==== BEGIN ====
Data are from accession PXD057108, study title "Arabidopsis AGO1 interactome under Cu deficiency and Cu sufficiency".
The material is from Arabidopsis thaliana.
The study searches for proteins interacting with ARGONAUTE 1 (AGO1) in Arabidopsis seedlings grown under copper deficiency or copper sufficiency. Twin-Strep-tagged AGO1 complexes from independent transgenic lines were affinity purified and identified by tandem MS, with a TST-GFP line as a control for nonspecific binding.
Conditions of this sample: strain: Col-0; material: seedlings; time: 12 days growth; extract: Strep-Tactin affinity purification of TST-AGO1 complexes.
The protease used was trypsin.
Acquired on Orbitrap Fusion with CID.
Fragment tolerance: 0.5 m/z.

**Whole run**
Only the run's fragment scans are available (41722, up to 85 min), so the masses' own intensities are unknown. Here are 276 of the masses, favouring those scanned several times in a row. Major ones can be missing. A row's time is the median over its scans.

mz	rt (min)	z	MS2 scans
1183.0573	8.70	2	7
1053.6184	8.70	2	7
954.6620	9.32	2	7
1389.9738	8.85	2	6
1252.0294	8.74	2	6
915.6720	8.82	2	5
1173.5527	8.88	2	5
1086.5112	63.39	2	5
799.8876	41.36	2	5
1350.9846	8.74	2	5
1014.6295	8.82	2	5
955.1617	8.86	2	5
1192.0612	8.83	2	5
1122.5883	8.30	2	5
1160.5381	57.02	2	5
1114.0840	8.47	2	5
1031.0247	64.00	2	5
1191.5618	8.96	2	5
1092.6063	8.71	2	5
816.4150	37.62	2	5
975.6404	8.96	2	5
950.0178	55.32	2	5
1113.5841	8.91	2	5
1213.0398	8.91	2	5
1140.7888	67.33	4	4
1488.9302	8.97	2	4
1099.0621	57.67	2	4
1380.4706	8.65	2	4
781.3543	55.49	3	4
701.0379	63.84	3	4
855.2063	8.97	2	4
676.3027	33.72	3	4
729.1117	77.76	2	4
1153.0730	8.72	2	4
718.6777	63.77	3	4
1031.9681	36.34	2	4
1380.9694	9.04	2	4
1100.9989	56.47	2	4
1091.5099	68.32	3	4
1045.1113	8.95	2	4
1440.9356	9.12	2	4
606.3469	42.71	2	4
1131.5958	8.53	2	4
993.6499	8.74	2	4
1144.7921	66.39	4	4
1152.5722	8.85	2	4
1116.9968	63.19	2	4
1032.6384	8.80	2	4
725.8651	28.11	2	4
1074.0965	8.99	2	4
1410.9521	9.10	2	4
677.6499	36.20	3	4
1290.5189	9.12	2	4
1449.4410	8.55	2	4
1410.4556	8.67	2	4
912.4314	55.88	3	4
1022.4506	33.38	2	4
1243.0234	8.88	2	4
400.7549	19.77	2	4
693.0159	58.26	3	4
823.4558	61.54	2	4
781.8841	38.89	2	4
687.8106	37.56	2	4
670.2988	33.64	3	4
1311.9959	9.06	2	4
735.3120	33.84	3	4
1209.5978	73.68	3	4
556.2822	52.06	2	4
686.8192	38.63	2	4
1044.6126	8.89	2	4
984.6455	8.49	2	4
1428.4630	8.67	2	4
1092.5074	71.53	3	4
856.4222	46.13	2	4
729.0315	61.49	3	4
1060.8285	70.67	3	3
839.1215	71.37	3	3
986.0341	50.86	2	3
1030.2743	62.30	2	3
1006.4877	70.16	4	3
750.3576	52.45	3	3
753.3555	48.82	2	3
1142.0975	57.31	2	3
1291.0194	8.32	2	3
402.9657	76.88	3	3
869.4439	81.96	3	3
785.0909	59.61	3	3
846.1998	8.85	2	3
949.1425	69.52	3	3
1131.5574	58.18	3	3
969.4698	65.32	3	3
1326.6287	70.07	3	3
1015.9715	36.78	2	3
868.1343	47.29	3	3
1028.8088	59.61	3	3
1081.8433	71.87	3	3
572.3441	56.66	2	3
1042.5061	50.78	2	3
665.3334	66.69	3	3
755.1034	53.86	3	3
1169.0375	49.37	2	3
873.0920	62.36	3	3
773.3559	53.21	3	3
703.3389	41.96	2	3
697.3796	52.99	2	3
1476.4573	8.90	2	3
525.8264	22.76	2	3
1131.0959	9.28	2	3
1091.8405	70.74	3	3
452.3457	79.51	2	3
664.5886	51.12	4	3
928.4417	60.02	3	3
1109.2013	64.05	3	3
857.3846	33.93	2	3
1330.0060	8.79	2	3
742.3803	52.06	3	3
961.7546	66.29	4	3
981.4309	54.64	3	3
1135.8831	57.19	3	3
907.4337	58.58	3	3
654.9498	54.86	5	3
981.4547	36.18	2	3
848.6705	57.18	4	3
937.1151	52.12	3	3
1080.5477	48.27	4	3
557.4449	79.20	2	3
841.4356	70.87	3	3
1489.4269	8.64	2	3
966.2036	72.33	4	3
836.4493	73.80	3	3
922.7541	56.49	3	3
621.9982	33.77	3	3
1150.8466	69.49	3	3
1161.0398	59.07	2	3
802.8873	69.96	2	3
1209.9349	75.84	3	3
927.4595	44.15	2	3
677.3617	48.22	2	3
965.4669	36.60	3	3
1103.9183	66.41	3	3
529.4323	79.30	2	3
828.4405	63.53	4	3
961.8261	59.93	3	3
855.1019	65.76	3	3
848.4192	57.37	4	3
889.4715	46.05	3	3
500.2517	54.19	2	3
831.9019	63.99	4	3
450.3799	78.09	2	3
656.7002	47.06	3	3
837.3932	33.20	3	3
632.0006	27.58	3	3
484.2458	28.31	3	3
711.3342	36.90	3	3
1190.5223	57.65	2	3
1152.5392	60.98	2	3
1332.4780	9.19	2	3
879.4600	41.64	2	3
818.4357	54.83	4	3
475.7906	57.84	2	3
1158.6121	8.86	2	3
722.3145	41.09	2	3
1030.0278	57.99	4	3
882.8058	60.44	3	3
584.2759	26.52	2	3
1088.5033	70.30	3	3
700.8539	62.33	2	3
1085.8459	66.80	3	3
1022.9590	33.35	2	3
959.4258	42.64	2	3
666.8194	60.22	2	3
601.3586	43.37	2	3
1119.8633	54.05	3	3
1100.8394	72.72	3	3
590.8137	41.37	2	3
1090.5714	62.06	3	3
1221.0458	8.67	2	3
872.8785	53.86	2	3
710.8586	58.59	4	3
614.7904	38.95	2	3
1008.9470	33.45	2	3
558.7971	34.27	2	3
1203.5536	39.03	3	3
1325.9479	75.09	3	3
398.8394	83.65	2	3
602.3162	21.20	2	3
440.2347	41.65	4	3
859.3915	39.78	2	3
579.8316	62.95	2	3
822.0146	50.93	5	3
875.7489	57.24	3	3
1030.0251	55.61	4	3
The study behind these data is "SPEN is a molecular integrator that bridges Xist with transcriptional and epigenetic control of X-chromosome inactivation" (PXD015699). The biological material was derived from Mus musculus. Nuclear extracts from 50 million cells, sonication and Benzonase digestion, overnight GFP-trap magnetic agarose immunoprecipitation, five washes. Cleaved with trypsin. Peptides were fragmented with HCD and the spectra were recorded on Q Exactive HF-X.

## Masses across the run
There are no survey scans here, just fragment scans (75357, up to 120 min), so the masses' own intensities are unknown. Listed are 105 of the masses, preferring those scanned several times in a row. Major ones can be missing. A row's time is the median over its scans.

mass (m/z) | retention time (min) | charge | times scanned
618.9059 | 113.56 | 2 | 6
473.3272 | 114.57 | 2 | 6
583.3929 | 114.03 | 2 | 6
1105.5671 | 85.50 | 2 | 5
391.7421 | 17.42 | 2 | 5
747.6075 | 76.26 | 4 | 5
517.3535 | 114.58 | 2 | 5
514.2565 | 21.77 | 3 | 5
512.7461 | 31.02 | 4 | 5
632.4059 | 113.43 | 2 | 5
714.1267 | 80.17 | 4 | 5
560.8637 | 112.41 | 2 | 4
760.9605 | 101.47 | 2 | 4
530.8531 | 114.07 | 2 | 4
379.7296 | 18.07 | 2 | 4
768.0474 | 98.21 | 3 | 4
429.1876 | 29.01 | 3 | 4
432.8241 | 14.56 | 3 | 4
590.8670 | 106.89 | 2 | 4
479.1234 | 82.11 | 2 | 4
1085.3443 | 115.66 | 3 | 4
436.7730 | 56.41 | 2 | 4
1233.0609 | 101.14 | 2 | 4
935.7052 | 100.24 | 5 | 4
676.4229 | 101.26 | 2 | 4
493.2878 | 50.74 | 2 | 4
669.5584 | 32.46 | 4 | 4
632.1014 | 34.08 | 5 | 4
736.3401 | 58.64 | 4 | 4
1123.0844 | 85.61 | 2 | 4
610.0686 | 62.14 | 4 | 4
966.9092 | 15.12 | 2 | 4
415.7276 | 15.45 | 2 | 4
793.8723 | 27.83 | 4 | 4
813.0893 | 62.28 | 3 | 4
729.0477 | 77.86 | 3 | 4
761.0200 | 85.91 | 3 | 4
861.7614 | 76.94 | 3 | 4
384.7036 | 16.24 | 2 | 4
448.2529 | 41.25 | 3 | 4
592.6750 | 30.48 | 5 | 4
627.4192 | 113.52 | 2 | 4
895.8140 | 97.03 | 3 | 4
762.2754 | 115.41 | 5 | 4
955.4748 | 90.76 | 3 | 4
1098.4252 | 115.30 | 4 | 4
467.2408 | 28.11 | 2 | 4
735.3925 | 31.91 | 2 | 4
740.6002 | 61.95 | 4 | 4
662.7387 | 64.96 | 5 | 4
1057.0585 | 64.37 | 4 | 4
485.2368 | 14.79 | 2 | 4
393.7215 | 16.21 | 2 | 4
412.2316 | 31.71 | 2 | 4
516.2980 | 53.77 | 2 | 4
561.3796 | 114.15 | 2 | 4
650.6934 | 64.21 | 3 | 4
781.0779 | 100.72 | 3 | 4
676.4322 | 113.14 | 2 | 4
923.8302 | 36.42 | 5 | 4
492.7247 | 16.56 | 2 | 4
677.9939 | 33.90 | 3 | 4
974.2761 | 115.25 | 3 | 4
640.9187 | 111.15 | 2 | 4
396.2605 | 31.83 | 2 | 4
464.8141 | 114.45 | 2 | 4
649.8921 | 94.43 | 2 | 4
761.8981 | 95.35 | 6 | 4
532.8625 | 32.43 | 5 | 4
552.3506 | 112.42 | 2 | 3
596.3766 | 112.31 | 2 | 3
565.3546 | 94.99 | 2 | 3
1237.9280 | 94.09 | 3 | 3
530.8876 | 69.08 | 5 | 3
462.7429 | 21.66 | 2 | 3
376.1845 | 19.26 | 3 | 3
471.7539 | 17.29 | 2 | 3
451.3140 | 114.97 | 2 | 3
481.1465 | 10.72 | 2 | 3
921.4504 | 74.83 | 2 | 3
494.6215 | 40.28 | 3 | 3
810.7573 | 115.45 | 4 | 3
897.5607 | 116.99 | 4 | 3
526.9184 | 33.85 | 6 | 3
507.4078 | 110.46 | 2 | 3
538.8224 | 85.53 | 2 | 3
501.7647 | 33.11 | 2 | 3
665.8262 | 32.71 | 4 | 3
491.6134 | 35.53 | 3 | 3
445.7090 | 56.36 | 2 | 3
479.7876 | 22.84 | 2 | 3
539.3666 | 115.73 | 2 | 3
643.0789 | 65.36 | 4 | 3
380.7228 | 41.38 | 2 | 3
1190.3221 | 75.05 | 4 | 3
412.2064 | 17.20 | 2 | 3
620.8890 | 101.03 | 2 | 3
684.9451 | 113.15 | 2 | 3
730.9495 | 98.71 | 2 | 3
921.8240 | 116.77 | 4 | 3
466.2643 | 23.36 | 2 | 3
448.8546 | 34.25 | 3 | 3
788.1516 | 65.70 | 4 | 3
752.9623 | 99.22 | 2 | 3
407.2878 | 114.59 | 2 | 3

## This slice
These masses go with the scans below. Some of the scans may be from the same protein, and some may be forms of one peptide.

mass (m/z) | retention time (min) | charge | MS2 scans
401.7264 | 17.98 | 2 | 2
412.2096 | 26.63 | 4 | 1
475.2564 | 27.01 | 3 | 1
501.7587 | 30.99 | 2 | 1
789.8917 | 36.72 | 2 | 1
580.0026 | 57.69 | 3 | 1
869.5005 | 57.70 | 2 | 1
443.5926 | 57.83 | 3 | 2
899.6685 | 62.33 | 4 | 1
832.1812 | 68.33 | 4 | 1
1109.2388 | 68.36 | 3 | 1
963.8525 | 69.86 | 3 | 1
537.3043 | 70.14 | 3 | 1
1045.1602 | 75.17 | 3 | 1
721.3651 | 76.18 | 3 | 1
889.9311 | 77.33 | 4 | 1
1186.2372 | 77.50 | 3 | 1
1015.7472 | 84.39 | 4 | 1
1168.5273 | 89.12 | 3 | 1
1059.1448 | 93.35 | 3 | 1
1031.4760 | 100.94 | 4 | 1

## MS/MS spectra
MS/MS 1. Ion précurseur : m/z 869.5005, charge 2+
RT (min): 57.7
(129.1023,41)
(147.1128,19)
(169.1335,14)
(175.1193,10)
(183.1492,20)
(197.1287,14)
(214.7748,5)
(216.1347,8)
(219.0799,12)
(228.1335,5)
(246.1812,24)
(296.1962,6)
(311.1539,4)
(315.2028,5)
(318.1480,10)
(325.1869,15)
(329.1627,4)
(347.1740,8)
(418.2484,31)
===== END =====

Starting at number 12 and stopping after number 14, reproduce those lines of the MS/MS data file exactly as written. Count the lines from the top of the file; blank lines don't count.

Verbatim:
1053.6184	8.70	2	7
954.6620	9.32	2	7
1389.9738	8.85	2	6